The HIPAA Privacy Rule provides federal protections for individually identifiable health information held by covered entities and their business associates and gives patients an array of rights with respect to that information. At the same time, the Privacy Rule is balanced so that it permits the disclosure of health information needed for patient care and other important purposes.
The Security Rule specifies a series of administrative, physical, and technical safeguards for covered entities and their business associates to use to assure the confidentiality, integrity, and availability of electronic protected health information.
Most of us believe that our medical and other health information is private and should be protected, and we want to know who has this information. The Privacy Rule, a Federal law, gives you rights over your health information and sets rules and limits on who can look at and receive your health information. The Privacy Rule applies to all forms of individuals' protected health information, whether electronic, written, or oral. The Security Rule is a Federal law that requires security for health information in electronic form.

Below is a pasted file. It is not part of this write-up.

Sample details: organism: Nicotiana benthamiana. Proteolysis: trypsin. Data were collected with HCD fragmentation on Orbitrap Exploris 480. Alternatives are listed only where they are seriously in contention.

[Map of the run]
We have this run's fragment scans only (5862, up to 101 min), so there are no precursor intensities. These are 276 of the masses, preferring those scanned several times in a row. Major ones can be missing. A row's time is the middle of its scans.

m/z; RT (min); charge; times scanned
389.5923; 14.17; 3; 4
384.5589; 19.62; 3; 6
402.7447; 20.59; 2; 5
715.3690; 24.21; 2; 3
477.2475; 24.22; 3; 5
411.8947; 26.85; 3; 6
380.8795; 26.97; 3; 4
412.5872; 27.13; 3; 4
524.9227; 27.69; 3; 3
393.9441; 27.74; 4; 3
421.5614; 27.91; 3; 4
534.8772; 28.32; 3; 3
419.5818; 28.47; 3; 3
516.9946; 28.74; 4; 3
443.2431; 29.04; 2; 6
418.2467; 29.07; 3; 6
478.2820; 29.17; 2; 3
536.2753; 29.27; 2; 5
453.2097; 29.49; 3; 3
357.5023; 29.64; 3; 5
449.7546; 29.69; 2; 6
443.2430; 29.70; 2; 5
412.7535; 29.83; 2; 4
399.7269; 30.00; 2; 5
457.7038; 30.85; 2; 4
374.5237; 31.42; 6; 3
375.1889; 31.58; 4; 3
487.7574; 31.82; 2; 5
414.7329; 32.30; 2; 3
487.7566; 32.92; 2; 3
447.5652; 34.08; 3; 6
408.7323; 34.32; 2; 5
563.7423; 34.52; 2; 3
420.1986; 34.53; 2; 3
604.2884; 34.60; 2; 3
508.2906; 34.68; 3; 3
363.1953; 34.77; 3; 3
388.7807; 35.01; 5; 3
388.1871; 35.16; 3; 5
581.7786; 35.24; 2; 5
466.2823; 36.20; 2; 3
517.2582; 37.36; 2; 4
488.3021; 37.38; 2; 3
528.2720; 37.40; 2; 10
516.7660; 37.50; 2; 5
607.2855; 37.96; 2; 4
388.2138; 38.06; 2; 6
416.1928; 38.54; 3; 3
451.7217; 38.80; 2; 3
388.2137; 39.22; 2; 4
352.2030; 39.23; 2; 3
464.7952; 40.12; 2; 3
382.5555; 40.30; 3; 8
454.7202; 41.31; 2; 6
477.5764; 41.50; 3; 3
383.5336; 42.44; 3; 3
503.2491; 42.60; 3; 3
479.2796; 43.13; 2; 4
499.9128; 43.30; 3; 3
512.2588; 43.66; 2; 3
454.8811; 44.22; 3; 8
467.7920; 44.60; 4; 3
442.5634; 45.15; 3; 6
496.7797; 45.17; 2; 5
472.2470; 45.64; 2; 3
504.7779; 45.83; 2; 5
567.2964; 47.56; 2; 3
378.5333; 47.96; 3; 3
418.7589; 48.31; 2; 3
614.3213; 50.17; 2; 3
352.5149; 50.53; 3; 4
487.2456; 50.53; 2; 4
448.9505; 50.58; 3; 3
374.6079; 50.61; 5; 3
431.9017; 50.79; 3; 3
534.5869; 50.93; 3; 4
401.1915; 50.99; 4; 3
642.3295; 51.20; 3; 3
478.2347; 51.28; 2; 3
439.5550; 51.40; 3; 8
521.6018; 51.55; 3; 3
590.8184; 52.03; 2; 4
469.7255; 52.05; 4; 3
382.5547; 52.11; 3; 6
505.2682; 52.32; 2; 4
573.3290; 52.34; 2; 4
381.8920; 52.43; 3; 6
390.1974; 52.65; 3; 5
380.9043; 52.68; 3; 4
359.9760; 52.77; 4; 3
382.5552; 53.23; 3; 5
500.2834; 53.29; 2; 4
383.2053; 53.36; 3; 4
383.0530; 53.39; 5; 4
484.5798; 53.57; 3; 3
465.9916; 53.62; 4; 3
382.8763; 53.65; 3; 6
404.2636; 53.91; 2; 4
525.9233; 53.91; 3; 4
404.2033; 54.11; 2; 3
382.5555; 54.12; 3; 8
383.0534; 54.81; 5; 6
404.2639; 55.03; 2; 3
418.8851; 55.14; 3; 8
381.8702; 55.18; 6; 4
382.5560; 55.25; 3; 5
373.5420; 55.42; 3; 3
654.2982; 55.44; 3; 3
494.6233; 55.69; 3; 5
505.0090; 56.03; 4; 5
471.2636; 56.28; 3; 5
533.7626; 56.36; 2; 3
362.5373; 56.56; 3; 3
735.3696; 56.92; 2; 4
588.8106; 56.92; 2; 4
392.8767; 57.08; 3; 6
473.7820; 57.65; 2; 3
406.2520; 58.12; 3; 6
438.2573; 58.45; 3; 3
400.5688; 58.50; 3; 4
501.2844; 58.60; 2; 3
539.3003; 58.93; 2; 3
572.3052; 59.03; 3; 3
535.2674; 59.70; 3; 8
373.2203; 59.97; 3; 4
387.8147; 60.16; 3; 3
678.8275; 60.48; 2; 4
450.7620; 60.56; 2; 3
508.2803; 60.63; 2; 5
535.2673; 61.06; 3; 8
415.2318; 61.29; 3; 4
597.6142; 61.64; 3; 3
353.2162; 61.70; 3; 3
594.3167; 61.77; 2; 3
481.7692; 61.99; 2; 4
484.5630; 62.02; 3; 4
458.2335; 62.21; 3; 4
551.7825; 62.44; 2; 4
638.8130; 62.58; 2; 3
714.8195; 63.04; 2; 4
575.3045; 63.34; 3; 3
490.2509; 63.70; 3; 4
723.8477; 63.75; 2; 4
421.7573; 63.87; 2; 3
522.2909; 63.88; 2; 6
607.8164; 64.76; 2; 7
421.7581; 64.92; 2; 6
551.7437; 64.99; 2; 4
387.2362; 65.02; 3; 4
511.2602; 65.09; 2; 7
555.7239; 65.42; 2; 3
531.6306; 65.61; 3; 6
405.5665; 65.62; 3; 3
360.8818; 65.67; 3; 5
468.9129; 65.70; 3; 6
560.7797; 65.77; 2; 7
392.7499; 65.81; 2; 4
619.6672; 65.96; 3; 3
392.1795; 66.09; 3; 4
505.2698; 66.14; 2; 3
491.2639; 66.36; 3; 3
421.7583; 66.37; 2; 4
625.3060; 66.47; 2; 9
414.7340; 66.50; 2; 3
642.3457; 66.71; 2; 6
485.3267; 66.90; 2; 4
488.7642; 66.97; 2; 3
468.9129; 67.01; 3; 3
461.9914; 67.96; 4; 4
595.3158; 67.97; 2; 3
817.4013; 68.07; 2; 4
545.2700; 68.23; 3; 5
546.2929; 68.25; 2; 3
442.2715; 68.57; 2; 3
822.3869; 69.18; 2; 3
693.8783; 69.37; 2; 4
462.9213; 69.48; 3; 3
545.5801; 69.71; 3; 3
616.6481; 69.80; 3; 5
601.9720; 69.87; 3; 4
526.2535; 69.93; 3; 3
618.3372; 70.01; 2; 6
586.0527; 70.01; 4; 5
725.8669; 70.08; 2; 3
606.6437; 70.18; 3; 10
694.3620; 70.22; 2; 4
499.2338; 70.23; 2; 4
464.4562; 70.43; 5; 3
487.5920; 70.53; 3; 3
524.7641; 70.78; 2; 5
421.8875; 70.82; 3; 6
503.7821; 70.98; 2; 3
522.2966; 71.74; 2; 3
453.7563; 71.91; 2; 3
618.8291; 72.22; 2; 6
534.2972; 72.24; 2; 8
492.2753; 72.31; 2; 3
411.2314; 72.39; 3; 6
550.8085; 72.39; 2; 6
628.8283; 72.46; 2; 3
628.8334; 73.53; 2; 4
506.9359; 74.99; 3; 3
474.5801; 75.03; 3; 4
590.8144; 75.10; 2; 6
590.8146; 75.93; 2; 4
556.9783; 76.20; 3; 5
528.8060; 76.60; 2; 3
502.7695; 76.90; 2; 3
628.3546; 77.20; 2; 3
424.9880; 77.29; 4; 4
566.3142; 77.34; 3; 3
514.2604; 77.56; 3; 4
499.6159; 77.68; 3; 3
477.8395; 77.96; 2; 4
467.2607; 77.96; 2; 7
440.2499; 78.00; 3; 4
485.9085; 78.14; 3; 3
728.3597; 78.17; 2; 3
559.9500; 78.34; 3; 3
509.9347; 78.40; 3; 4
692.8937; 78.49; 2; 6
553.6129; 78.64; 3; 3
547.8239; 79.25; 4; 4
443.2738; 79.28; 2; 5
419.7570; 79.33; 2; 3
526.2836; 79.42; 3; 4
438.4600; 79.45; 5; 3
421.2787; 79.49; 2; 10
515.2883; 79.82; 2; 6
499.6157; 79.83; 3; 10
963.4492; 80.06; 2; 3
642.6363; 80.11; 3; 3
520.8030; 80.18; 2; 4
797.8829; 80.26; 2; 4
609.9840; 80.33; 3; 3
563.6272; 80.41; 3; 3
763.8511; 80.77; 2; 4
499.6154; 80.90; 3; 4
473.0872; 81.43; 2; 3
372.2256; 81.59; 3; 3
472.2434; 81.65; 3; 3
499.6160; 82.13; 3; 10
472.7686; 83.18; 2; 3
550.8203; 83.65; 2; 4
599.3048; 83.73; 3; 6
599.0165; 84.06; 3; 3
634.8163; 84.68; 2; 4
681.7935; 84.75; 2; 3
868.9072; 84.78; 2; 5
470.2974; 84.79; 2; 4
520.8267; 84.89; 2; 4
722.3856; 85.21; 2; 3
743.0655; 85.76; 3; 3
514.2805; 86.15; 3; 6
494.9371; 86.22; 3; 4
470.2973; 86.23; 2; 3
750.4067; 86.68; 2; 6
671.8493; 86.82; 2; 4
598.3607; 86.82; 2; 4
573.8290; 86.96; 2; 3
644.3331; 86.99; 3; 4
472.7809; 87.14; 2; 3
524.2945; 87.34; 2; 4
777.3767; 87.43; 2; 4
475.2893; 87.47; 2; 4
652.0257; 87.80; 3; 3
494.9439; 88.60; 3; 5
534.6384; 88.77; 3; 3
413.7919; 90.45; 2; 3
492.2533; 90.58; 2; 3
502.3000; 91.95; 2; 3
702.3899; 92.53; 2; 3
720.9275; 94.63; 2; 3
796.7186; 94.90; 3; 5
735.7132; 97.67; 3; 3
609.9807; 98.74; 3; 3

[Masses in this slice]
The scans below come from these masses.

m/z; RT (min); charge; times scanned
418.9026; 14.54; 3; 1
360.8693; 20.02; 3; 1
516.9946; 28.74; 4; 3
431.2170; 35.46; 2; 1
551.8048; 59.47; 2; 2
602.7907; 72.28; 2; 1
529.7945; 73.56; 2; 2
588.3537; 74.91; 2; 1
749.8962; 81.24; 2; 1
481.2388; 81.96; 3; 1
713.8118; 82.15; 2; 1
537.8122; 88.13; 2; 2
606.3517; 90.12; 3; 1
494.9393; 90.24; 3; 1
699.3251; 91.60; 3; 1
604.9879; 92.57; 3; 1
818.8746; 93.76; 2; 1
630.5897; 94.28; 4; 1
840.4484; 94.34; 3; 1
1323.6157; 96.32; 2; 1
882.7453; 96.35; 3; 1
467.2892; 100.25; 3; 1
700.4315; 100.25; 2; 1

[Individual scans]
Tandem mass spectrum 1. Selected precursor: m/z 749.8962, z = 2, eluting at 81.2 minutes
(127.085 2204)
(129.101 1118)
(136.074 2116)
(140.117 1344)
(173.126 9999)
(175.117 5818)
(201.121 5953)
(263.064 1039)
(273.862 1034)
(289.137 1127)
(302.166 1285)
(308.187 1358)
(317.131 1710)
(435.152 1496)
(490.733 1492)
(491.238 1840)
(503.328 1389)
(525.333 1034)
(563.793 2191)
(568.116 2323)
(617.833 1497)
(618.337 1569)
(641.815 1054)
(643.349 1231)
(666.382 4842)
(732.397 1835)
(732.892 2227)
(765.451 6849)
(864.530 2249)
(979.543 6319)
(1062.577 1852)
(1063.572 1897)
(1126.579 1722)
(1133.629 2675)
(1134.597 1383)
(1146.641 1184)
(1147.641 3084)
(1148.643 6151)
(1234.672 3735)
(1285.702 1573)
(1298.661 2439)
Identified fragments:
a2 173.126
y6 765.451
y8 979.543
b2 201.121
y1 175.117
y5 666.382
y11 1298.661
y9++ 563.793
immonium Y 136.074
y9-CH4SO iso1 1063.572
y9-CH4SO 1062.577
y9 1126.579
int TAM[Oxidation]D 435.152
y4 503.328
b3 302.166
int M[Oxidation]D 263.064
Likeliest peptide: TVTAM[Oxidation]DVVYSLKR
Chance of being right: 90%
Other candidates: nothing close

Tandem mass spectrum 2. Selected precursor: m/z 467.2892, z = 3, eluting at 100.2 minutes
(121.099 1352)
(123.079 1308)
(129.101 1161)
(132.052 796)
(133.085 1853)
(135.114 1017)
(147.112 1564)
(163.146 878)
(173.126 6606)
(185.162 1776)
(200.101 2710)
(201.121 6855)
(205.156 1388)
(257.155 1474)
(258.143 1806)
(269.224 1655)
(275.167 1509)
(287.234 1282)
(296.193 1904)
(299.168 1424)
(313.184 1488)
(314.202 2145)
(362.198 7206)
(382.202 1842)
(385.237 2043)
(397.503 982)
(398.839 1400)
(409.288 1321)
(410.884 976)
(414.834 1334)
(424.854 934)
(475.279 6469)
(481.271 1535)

Who Must Follow These Laws Covered entities include:
Health Plans, including health insurance companies, HMOs, company health plans, and certain government programs that pay for health care, such as Medicare and Medicaid.
Most Health Care Providers—those that conduct certain business electronically, such as electronically billing your health insurance—including most doctors, clinics, hospitals, psychologists, chiropractors, nursing homes, pharmacies, and dentists. Learn more